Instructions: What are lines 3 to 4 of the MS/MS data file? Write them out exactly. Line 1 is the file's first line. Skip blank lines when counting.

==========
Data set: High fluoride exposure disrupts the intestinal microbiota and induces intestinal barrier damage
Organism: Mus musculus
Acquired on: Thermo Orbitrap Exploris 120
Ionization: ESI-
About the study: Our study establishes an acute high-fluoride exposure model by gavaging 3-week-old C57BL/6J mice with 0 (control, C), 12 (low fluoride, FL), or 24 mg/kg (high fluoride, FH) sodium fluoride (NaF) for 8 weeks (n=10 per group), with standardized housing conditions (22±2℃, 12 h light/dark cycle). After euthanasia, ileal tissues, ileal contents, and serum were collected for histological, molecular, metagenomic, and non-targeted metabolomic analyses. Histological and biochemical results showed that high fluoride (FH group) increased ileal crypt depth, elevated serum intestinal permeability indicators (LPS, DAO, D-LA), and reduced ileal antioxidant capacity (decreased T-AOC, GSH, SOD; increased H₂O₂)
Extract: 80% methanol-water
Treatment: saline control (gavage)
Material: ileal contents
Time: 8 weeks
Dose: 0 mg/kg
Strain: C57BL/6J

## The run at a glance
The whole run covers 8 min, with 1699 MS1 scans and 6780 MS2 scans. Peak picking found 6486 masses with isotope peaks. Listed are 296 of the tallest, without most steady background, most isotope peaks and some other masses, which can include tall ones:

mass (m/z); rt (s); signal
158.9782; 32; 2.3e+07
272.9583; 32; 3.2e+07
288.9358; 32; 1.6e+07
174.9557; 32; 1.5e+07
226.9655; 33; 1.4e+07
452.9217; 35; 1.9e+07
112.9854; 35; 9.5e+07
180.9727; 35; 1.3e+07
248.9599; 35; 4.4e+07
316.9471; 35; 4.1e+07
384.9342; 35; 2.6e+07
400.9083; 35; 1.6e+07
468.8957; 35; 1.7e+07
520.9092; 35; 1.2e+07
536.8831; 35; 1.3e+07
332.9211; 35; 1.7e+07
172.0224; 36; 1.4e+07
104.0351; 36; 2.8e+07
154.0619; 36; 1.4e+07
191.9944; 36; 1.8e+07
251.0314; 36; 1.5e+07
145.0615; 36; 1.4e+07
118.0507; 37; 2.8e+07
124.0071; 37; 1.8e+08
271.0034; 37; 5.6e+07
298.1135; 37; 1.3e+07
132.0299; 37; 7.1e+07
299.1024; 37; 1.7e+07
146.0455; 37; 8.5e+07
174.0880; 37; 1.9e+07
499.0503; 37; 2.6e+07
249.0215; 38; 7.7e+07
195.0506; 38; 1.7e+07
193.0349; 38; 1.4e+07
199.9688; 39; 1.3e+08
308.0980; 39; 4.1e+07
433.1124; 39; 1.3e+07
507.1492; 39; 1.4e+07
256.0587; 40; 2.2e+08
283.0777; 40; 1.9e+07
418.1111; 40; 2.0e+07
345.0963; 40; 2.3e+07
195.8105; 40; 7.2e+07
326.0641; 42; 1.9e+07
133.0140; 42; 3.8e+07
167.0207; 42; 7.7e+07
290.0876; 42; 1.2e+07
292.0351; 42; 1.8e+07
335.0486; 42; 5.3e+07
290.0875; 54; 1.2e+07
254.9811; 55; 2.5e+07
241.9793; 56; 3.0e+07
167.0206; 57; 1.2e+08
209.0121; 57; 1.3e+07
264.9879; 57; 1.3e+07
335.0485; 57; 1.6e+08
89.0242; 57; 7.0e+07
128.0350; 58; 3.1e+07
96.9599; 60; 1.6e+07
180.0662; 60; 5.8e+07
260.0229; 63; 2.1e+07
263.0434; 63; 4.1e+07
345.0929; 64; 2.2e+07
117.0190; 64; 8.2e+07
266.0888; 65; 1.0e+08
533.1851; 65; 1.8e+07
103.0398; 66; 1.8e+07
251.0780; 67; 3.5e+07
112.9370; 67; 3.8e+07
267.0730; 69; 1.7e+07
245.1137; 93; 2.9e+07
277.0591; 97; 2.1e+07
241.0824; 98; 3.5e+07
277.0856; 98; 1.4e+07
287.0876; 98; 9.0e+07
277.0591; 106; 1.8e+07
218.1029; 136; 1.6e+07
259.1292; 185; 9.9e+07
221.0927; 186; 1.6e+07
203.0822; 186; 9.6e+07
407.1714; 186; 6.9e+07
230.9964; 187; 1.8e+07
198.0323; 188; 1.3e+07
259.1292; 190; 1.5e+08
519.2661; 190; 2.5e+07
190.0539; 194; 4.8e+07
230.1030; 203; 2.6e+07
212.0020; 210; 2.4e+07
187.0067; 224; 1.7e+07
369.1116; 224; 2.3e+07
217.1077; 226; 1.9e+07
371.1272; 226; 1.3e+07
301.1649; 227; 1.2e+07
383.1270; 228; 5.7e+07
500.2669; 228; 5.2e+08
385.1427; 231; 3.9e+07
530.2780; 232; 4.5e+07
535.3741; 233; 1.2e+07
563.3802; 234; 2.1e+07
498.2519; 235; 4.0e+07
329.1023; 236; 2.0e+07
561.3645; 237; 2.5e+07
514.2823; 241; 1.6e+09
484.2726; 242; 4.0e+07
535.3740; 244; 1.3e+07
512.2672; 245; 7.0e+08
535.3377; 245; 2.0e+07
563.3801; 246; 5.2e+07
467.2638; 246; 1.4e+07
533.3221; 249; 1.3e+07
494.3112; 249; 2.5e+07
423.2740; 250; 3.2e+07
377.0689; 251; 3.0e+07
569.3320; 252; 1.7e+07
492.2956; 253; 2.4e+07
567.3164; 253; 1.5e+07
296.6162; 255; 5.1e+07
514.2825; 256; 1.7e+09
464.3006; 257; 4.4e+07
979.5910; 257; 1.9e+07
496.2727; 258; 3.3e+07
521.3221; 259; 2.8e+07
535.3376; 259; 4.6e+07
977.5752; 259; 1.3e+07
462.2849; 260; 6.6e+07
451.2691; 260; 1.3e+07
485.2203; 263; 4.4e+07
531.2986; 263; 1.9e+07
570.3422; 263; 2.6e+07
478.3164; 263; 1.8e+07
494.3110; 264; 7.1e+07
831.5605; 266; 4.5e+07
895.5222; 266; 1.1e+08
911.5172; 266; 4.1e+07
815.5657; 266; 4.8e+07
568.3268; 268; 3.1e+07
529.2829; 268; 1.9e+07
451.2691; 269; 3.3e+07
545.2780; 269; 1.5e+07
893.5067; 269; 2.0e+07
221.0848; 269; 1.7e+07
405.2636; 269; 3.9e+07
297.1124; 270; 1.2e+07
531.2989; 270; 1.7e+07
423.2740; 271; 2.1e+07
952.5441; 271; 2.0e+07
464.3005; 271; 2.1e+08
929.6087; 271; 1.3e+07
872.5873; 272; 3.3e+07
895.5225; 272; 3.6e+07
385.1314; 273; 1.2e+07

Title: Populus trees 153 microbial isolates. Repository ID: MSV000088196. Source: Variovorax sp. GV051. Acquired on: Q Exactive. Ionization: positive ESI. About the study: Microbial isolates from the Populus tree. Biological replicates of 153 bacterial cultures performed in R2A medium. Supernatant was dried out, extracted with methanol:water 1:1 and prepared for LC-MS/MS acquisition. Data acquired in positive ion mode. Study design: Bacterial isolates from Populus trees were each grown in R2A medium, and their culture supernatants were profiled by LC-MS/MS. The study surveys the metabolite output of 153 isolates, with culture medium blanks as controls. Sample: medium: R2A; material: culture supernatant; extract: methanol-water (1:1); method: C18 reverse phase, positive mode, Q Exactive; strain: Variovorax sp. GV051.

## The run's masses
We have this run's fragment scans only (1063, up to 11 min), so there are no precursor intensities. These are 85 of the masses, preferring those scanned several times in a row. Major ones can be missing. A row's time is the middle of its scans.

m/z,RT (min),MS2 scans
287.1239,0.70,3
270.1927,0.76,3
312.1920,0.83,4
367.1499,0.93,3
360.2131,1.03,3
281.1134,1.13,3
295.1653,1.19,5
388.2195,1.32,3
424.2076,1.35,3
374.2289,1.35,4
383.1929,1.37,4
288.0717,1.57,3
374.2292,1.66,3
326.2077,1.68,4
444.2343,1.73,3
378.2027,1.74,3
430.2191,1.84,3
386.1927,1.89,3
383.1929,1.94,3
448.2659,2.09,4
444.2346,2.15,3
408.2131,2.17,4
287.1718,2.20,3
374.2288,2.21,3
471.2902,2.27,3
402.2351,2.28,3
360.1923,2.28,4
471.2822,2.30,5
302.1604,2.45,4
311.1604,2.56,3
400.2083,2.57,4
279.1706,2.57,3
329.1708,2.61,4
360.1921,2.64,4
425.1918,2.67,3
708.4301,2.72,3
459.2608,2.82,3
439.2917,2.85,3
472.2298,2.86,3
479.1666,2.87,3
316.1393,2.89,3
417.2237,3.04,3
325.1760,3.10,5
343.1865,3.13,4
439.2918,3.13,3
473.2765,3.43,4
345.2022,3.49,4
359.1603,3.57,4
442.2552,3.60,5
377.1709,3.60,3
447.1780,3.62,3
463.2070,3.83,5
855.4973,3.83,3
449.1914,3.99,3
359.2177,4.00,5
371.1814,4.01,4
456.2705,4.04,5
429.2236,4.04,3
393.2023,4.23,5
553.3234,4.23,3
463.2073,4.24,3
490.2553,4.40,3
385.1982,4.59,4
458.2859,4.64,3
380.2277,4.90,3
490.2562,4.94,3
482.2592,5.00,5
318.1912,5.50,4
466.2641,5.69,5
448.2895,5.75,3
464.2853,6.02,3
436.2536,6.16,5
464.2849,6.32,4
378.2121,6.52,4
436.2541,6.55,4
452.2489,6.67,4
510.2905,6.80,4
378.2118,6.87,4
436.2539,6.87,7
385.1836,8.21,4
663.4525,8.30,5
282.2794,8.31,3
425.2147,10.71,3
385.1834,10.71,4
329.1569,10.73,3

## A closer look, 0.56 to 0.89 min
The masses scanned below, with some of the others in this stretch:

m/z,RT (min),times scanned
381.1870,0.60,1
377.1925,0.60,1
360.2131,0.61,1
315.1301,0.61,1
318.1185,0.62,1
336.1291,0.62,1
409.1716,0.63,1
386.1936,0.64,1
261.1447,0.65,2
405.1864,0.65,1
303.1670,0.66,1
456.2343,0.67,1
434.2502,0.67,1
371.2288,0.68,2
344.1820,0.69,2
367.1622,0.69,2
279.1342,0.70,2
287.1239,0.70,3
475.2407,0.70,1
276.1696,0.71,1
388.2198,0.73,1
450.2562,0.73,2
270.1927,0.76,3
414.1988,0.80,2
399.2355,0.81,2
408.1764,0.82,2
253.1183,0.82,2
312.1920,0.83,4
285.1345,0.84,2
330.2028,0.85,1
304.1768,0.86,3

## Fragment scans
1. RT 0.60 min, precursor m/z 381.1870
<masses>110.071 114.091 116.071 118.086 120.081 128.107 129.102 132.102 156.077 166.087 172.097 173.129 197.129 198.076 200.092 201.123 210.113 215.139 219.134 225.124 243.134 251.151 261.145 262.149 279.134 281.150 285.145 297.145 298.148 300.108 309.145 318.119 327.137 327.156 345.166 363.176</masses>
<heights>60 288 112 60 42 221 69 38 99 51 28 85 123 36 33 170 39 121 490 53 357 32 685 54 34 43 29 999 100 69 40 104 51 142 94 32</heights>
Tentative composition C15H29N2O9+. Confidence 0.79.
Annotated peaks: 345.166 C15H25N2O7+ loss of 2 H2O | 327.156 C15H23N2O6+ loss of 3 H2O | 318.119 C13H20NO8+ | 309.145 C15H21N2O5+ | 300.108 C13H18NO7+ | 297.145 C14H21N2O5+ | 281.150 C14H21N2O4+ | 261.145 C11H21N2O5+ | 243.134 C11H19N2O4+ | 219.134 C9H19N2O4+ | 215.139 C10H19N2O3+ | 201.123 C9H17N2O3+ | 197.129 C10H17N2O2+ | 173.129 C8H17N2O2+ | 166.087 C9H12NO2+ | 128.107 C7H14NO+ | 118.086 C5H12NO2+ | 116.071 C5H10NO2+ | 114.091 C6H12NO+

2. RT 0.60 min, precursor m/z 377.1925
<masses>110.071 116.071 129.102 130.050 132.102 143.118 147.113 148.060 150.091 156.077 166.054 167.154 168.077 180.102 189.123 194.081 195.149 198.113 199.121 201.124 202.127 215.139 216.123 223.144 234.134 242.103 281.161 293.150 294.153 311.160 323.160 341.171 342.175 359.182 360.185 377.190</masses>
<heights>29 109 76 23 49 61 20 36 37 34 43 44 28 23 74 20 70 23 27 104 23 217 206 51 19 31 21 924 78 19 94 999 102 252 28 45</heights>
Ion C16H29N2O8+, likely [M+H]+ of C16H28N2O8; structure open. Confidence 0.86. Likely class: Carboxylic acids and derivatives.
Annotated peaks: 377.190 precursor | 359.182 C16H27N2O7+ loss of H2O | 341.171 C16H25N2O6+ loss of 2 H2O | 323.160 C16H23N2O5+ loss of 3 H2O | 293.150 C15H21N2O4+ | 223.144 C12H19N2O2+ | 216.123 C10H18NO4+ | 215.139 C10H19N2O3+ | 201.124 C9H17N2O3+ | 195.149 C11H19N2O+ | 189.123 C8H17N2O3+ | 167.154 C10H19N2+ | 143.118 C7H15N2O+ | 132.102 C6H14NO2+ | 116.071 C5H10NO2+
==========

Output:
Acquired on: Thermo Orbitrap Exploris 120
Ionization: ESI-